‘We’re calling it the Poly Bowl’: Virginia, Navy coaching staffs bonded by heritage

From left to right: Mark Atuaia, Robert Anae, Ken Niumatalolo, Shaun Nua, Vic So'oto (Courtesy photo/Jim Daves/Virginia Athletics)

Virginia offensive coordinator Robert Anae had the best vantage point from his spot near the door at Hotel Washington’s top-floor lounge Tuesday night. He was at a work event, the “Meet the Coaches Reception” ahead of Thursday’s Military Bowl between Virginia and Navy, but everywhere he looked, he saw men he considered to be more than his colleagues in the coaching profession. He saw family.

Over in the corner, Virginia running backs coach Mark Atuaia and Navy defensive line coach Shaun Nua were sharing a laugh. Both worked on Virginia Coach Bronco Mendenhall’s staff when he was at Brigham Young.

Across the room, Mendenhall and Navy Coach Ken Niumatalolo were chatting. It was at practice at BYU, where Niumatalolo’s eldest son played for Mendenhall, that the Navy coach first spotted Nua as an up-and-coming coach.

Earlier, Navy offensive coordinator Ivin Jasper had come to greet Anae. The two have a shared history at Hawaii, where Anae was a graduate assistant a few years before Jasper played there.

“Oh, yeah,” Anae said as his gaze shifted around the room. “I know these guys better than most.”

When Navy (6-6) and Virginia (6-6) play Thursday at Navy-Marine Corps Memorial Stadium in the 10th Military Bowl, it will be a meeting of two coaching staffs with deeply rooted relationships. The schools will always be bound by Hall of Fame coach George Welsh, who led Navy for nine seasons before spending 19 at the helm in Charlottesville. But on these staffs, there are connections that have been forged through football, faith and a shared heritage.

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Mendenhall, most of his assistants at Virginia, Niumatalolo, Nua and Navy defensive coordinator Dale Pehrson are members of the Church of Jesus Christ of Latter-day Saints. There are also six coaches of Polynesian descent between the two staffs, counting Niumatalolo, Anae, Atuaia, Nua, Virginia defensive line coach Vic So’oto and graduate assistant Famika Anae, Robert’s son.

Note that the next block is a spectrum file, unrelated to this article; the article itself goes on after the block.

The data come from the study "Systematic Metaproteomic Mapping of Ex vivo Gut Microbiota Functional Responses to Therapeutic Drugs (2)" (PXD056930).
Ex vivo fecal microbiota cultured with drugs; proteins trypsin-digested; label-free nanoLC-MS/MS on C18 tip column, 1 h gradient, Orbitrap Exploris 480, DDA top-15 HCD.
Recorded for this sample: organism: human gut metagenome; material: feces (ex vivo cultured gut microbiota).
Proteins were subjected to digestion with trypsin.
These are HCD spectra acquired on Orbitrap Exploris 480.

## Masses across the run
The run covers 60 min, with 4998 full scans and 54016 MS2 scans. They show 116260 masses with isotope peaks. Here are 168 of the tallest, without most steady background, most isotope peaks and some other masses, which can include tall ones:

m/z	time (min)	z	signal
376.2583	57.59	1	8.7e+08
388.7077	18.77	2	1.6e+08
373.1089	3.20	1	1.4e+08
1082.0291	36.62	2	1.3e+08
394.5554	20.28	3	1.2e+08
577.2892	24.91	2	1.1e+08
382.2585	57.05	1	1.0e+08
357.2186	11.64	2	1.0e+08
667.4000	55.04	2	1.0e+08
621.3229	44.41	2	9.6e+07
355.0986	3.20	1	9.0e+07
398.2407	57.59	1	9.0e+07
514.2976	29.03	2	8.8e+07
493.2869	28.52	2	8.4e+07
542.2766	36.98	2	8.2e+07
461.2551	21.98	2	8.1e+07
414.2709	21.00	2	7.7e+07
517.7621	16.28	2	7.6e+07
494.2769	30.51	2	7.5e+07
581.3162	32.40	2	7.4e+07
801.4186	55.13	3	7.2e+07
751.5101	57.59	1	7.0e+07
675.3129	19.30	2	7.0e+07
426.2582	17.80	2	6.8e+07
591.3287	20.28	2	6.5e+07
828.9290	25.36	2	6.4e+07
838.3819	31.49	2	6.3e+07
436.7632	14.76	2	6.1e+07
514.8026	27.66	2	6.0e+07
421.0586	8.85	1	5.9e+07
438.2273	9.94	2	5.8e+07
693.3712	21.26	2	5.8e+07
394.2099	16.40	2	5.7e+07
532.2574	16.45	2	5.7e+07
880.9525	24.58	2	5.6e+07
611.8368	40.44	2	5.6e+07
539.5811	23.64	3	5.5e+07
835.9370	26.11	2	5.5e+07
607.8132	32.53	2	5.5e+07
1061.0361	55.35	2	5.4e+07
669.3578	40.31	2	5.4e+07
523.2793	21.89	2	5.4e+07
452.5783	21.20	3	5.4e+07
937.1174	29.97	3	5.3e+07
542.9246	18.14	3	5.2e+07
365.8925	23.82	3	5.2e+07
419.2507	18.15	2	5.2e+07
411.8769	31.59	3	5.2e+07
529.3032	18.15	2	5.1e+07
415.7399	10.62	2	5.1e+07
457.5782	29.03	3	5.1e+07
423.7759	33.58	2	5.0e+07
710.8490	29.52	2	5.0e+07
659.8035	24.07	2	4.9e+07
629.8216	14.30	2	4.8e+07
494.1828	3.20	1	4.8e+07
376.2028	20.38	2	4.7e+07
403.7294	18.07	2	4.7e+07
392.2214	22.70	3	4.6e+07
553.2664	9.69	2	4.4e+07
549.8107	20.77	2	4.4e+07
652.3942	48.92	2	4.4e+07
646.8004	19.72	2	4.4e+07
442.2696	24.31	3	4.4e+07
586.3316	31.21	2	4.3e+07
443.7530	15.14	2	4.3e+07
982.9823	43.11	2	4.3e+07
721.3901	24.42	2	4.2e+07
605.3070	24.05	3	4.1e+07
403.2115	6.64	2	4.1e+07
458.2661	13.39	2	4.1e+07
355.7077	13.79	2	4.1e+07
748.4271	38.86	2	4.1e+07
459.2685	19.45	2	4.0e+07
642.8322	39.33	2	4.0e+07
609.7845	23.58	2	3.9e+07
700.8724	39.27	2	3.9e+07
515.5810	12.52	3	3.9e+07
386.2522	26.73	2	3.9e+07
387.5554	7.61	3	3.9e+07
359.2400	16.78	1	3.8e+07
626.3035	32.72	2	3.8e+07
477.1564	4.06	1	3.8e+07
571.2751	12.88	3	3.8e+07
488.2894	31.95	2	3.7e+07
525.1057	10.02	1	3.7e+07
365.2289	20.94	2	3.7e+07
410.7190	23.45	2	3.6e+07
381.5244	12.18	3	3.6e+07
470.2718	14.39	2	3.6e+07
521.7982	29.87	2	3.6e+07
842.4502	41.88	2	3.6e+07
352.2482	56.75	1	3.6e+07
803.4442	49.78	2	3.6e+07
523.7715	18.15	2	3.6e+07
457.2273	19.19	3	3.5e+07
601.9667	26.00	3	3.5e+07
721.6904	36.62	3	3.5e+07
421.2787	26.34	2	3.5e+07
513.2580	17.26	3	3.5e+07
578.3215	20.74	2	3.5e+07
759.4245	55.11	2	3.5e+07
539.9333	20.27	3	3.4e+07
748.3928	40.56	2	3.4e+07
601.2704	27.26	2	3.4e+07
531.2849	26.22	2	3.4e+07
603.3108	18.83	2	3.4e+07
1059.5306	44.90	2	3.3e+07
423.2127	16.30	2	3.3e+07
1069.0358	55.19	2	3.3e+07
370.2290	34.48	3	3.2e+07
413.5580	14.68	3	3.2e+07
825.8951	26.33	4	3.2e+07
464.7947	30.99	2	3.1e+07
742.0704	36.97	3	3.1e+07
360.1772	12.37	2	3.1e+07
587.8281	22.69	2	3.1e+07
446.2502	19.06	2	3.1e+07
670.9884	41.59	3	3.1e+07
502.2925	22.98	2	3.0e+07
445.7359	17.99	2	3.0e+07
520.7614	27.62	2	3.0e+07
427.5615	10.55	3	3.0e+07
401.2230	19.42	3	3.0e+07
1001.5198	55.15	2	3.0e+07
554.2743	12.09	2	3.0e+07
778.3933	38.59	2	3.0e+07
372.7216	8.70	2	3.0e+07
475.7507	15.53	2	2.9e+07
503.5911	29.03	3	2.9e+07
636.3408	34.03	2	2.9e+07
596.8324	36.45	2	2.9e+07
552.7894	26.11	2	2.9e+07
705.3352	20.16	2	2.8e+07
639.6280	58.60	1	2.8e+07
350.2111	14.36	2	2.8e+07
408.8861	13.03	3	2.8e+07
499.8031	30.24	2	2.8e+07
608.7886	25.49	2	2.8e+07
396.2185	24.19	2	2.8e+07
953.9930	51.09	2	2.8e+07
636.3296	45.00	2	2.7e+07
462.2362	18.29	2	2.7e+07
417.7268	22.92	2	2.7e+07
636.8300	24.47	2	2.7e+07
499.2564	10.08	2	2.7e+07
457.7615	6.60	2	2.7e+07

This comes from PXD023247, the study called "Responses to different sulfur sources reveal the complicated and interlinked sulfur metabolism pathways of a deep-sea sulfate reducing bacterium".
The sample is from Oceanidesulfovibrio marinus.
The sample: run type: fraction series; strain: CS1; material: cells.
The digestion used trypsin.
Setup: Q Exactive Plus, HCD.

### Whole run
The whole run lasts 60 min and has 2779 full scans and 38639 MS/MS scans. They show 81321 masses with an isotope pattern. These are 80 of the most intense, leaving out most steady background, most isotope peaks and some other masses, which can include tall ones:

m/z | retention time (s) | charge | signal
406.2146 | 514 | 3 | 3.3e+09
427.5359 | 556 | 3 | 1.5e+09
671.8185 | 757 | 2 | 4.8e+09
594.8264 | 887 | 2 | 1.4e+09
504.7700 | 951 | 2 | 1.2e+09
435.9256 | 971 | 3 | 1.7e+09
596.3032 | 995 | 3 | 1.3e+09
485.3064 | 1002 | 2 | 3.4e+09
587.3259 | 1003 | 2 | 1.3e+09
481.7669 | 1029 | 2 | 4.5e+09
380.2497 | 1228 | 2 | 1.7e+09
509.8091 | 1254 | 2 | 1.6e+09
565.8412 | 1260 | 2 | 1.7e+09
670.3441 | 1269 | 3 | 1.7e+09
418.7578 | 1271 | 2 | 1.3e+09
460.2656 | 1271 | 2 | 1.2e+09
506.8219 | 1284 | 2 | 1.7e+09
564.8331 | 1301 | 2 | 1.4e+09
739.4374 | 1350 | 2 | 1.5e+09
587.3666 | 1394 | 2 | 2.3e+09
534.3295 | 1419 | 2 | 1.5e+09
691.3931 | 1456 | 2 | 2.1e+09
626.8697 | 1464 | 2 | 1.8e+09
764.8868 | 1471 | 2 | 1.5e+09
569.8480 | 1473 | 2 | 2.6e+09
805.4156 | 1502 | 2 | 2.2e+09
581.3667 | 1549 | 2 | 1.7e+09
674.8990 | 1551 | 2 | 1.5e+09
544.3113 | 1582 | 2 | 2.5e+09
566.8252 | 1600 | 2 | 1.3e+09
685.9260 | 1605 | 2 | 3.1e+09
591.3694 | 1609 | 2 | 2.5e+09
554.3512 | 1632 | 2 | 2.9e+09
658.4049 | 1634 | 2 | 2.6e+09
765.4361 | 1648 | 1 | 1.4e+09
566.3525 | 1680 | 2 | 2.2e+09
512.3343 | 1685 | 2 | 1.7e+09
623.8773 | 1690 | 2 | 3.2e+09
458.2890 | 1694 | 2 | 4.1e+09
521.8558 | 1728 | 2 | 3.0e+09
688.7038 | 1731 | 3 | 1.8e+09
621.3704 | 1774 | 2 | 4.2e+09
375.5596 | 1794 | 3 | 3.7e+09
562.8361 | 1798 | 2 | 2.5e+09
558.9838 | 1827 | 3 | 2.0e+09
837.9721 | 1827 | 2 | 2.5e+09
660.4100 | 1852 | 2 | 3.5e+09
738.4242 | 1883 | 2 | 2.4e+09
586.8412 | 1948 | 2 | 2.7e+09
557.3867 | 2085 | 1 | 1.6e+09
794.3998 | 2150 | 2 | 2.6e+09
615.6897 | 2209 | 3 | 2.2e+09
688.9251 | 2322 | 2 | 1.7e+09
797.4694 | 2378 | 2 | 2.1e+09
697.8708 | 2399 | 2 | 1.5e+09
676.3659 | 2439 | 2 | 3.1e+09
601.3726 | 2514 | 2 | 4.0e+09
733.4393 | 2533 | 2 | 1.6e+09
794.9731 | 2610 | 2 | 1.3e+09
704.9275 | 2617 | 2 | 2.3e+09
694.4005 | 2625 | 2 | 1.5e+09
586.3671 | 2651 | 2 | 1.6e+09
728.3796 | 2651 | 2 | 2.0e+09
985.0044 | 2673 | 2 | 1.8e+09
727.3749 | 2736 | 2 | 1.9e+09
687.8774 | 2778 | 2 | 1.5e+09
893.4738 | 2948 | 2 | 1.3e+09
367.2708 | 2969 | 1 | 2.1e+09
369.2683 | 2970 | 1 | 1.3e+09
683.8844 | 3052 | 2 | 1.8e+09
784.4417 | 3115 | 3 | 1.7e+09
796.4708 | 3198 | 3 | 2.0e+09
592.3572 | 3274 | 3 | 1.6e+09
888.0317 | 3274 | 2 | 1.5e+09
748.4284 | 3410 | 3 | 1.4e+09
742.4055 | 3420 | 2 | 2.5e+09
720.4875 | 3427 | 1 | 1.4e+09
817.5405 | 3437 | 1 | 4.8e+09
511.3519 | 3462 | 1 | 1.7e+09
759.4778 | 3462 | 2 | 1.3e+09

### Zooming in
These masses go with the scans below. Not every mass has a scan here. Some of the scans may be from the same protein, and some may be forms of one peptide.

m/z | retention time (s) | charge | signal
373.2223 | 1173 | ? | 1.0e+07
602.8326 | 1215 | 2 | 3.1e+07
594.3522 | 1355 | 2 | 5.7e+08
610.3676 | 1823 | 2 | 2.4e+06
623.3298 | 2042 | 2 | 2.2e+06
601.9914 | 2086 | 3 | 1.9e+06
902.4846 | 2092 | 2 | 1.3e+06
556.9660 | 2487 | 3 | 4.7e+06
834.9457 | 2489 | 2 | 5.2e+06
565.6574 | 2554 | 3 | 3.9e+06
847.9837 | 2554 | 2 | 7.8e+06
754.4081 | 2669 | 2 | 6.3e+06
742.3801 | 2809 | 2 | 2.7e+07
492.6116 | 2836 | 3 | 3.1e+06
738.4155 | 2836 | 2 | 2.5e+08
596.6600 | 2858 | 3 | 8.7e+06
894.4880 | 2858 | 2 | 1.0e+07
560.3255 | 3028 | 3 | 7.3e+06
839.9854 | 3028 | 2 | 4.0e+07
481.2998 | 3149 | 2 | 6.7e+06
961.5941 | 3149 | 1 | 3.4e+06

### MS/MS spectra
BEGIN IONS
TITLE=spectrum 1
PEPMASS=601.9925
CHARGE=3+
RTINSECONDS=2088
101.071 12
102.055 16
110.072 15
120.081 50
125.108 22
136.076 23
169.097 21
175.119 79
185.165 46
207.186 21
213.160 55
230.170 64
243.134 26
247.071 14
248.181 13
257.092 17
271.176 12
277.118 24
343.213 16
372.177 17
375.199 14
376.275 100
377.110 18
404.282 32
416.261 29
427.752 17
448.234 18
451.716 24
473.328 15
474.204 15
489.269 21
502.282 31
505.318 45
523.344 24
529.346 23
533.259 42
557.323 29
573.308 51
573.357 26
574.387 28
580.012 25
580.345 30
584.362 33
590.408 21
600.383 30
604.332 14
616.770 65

“We’re calling it the Poly Bowl,” Nua said with a smile last week.

The connection that lies at the center of the web is perhaps the deepest. Niumatalolo, Anae and Atuaia grew up in the same small community — too small to be designated even as a town or village by the U.S. Census Bureau — called Laie (pronounced lah-EE-ay) on Oahu’s North Shore in Hawaii.

It isn’t lost on any of them that for three men from a proud community of 6,000 to meet in a football game across the country is significant.

“I think about that all the time,” Niumatalolo said last week. “Especially with this game. Just that Robert and Mark and I will be coaching over here, it’s kind of cool. Especially if you saw the small town we’re from, Laie. Lots of people work at the Polynesian Cultural Center. It’s a big sports town, You play basketball and volleyball at the park, and rugby, then you go to the beach and swim.”

Nowadays, Laie is a hub for Mormons throughout the Pacific because of the Laie Hawaii Temple, the first LDS temple built outside the contiguous United States. But Anae explained that in traditional Hawaiian culture, Laie was a sanctuary city for those who had broken the ancient Hawaiian laws of “Kapu,” a code of conduct for everyday life.

“If you break a Kapu, then it’s death, or you chop off an arm,” Anae said. “So, the way it worked in pre-missionary times, if you traveled on foot through the mountains and you came to Laie, you were free. It was a safe zone. There was a Kapu, and there was a way to redeem yourself.”

Anae paused.

“And it had a lot to do with your ability to run,” he said.

Funny, then, that Laie children attend Kahuku High, the well-known home base of the Red Raiders football program that is said to have churned out 17 NFL players since 1970. Anae’s father was the longtime coach at Kahuku, where both Anae and Atuaia went. Anae became the starting guard on the 1984 BYU team that captured the national title. Atuaia, who played at BYU in the 1990s, was at one point the all-time leading high school rusher in state history.

For Navy and Virginia, Thursday’s meeting could serve as a pivot point. The game, the 34th meeting between the two schools but first since 1994, marks the unofficial beginning of the Malcolm Perry era at Navy after a season of tumult at the quarterback position. Niumatalolo named Perry the team’s starter “from here on” after the Army-Navy game earlier this month.

For Virginia, the game marks the school’s first bowl game since the 2011 Chick-fil-A Bowl, a promising milestone in Mendenhall’s second year heading the team.

But for some of the game’s coaches, the bowl is also a cultural milestone. The 2010 Census counted the population of American Samoa at 55,519. It makes the Samoans on both coaching staffs proud that six of them landed in the highest echelon of college football. Niumatalolo is the second person of Polynesian descent to ever coach in the Football Bowl Subdivision, after Hawaii’s Larry Price.

“It’s kind of amazing, because it’s not very many of us,” Niumatalolo said. “It’s a great honor. I think all of us are grateful for this opportunity.”

‘We’re calling it the Poly Bowl’: Virginia, Navy coaching staffs bonded by heritage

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